Will the Government Be the New King of All Media?

Howard Stern swore off free broadcast radio in 2004 in part because of federally mandated decency rules. The self-annointed “king of all media” may have stepped off the throne in doing so. Them’s the breaks in the competitive media marketplace, contorted as it is by government speech controls.

Some would argue that a new king of all media is seeking the mantle of power now that the Obama administration is ensconced and friendly majorities hold the House and Senate. The new pretender is the federal government.

And some would argue that the Free PressChanging Media Summit” held yesterday here in Washington laid the groundwork for a new federal takeover of media and communications.

That person is not me. But I am concerned by the enthusiasm of many groups in Washington to “improve” media (by their reckoning) with government intervention.

Free Press issued a report yesterday entitled Dismantling Digital Deregulation. Even the title is a lot to swallow; have communications and media been deregulated in any meaningful sense? (The title itself prioritizes alliteration over logic — evidence of what may come within.)

Opening the conference, Josh Silver, executive director of Free Press, harkened to Thomas Jefferson — well and good — but public subsidies for printers, and a government-run postal system, model his hopes for U.S. government policies to come.

It’s helpful to note what policies found their way into Jefferson’s constitution as absolutes and what were merely permissive. The absolute is found in Amendment I: “Congress shall make no law…abridging the freedom of speech, or of the press…”

Among the permissive is the Article I power “to establish Post Offices and post Roads.” There’s no mandate to do it and the scope and extent of any law is subject to Congress’ discretion, just like the power to create patents and copyrights, which immediately follows.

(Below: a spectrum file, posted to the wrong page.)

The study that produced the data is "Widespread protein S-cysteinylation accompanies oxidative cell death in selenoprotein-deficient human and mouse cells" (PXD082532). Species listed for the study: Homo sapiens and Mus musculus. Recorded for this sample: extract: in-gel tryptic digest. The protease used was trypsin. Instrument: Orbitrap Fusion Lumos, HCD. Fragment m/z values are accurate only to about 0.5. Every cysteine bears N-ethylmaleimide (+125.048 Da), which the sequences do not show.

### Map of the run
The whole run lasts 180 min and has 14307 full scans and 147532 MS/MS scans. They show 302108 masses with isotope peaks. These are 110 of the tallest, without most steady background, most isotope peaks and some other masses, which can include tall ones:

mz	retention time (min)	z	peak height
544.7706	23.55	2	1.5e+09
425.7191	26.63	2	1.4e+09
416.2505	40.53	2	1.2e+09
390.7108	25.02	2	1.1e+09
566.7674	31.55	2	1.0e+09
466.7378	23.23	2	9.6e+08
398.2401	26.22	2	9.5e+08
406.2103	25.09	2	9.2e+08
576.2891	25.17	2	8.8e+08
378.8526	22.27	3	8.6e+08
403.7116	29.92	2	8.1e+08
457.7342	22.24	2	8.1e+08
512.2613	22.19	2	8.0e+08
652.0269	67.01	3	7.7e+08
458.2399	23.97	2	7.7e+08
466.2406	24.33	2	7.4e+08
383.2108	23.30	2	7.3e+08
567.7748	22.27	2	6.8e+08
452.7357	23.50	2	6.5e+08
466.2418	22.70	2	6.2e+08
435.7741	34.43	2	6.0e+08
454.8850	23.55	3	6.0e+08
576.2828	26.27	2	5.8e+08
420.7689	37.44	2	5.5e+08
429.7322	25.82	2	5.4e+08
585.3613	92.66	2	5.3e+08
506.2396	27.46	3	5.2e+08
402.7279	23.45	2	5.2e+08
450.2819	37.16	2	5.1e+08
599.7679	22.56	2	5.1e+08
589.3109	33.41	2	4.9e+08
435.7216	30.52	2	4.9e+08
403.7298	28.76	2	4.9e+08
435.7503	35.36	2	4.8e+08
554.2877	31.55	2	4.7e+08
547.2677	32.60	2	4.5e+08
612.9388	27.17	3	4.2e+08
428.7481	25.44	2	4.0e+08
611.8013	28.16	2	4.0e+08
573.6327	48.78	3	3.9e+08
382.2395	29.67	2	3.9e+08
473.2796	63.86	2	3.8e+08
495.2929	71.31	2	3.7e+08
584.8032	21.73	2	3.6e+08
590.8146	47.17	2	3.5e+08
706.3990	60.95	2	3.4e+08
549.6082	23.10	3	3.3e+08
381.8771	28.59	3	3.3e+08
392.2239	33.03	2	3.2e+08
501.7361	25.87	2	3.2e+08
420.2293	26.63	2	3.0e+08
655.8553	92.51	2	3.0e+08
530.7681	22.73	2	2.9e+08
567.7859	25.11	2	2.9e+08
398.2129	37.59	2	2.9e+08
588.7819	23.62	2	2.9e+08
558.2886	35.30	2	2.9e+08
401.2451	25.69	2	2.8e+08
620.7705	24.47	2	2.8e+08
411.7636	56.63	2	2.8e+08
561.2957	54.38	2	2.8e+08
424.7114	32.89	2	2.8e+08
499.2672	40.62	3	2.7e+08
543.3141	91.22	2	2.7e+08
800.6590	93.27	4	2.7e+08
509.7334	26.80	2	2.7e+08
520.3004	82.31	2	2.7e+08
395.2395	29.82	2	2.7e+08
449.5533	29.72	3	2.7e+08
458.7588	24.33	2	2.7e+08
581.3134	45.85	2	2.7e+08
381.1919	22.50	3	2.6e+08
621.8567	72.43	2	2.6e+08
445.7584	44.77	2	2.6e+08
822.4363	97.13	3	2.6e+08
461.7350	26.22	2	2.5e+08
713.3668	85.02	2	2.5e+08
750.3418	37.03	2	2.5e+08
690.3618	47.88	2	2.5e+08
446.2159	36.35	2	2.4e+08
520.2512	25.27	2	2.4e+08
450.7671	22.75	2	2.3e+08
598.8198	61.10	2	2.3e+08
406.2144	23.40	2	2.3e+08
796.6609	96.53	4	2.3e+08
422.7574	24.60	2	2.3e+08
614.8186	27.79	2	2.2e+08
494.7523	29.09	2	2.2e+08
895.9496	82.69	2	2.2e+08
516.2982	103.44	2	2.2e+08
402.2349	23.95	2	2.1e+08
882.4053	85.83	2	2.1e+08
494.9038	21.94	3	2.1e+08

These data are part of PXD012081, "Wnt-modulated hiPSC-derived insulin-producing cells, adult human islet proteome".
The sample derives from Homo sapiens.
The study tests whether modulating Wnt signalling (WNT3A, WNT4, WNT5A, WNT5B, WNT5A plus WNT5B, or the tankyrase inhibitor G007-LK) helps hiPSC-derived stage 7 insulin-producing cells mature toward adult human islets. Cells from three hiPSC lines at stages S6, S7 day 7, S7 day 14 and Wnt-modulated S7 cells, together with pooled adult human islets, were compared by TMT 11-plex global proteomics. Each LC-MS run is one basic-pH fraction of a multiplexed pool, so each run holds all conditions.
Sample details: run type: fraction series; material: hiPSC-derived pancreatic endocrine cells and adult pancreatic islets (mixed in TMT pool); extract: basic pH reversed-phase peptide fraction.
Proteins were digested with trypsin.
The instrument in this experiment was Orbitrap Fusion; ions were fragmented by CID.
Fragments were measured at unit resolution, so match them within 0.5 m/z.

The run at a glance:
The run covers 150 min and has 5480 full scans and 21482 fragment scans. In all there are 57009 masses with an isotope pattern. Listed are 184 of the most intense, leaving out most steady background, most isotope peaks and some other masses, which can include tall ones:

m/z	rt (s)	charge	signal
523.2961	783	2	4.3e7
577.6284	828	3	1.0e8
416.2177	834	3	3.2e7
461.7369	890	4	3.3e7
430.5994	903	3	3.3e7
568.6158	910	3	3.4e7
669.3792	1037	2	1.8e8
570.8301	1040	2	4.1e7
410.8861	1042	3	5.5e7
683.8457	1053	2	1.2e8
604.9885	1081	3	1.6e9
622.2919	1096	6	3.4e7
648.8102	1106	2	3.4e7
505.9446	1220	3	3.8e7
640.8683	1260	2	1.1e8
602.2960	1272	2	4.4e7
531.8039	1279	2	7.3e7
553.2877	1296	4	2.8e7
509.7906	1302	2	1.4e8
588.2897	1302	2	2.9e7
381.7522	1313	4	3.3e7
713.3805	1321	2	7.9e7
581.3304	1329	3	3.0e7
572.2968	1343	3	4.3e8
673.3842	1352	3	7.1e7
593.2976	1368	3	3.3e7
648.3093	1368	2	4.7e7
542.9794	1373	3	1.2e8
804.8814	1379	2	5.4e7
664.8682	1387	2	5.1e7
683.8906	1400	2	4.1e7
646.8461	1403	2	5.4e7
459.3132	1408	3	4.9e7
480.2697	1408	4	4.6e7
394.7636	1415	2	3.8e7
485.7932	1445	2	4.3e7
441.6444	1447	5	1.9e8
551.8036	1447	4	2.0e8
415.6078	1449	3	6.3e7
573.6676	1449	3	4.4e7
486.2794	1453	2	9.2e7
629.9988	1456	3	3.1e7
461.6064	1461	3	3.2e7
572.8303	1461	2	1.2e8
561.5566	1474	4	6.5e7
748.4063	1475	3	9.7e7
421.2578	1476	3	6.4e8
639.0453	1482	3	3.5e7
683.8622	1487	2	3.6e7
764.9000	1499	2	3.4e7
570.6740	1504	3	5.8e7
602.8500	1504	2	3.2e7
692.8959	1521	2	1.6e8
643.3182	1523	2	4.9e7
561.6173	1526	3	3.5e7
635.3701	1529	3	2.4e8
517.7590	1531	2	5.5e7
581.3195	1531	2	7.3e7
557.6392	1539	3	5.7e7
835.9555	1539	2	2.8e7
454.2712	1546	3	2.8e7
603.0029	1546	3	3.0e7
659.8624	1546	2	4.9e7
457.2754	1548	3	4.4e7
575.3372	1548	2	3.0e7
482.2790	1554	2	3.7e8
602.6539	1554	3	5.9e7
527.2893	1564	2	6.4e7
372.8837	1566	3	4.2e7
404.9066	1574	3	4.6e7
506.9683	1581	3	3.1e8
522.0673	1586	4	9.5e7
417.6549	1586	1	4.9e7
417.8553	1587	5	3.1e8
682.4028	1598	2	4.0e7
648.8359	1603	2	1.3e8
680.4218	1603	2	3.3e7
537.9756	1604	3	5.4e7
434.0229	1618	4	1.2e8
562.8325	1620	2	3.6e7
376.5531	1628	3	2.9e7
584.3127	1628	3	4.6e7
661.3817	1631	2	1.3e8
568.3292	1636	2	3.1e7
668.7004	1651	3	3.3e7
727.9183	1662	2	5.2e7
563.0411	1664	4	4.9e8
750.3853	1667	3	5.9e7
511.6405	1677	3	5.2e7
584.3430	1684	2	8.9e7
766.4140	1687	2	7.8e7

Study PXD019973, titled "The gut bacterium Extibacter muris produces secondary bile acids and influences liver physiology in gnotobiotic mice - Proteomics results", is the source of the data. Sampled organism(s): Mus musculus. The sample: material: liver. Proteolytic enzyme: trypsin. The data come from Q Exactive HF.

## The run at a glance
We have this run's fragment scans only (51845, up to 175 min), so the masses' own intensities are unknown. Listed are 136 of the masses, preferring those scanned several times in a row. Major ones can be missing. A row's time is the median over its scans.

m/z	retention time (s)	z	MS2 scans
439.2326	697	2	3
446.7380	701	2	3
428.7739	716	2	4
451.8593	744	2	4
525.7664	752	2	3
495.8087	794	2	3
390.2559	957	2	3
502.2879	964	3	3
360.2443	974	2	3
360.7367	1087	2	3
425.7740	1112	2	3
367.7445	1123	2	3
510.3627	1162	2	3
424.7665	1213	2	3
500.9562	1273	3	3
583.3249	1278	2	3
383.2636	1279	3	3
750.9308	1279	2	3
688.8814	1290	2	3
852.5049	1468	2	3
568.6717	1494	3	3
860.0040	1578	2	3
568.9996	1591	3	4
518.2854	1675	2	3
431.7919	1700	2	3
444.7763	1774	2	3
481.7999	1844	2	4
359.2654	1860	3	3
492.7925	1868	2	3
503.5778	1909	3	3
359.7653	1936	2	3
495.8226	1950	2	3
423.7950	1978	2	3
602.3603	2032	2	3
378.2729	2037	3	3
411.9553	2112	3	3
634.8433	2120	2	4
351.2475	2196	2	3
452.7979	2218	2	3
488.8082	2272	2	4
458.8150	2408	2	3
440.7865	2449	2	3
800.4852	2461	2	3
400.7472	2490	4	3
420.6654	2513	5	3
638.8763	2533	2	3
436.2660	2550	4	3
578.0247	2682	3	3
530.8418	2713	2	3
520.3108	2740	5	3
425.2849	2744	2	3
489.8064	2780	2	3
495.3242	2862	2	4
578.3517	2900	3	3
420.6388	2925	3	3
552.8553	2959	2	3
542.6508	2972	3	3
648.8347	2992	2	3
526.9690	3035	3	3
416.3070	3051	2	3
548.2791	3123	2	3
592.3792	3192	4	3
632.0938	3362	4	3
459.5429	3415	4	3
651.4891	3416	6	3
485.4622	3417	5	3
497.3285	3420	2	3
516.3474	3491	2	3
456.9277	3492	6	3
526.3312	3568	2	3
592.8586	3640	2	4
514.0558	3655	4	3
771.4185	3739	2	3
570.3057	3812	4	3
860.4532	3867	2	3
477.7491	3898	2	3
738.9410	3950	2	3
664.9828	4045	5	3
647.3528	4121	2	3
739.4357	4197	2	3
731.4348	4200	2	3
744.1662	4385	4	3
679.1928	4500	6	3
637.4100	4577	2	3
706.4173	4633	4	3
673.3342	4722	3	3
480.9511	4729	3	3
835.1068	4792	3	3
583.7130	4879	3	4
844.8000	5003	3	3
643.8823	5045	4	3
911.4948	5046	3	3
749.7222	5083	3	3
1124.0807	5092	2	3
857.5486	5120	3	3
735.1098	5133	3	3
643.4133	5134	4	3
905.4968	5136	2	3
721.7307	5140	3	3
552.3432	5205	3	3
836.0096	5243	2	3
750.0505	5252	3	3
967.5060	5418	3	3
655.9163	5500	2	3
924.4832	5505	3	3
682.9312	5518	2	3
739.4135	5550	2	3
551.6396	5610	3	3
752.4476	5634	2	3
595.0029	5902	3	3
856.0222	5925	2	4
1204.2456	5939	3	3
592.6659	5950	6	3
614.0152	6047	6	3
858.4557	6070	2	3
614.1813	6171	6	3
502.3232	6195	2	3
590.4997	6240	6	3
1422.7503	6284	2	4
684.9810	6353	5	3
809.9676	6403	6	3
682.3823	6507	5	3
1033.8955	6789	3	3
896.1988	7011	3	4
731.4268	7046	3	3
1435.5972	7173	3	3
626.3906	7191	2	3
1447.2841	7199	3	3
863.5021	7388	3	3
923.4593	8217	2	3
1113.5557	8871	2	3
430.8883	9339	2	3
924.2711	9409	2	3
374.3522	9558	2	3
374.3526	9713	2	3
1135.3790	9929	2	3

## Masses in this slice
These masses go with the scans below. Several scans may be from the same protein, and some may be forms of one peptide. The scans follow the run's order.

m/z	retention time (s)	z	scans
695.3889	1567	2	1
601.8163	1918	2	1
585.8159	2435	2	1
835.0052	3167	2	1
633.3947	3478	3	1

I won’t label Free Press and all their efforts a collectivist plot and dismiss it as such — there are some issues on which we probably have common cause — but a crisper expression of “dismantling deregulation” is “re-regulation.”

It’s a very friendly environment for a government takeover of modern-day printing presses: Internet service providers, cable companies, phone companies, broadcasters, and so on.

Telling and Fighting

There is a popular argument that, what with two wars underway, this is no time to rock the military by abolishing the “Don’t ask, don’t tell” policy and letting homosexuals serve openly. That’s basically what the secretary of defense says.

This post by Stephen Walt reminded me that the opposite is true: that wars are an opportunity to change dumb personnel policies. The end of war in Iraq will deprive advocates of equality in military service of one of their best arguments: restrictions on who the military can employ undermine the effort to win. And the best advocates for the change are current and former service members making that point.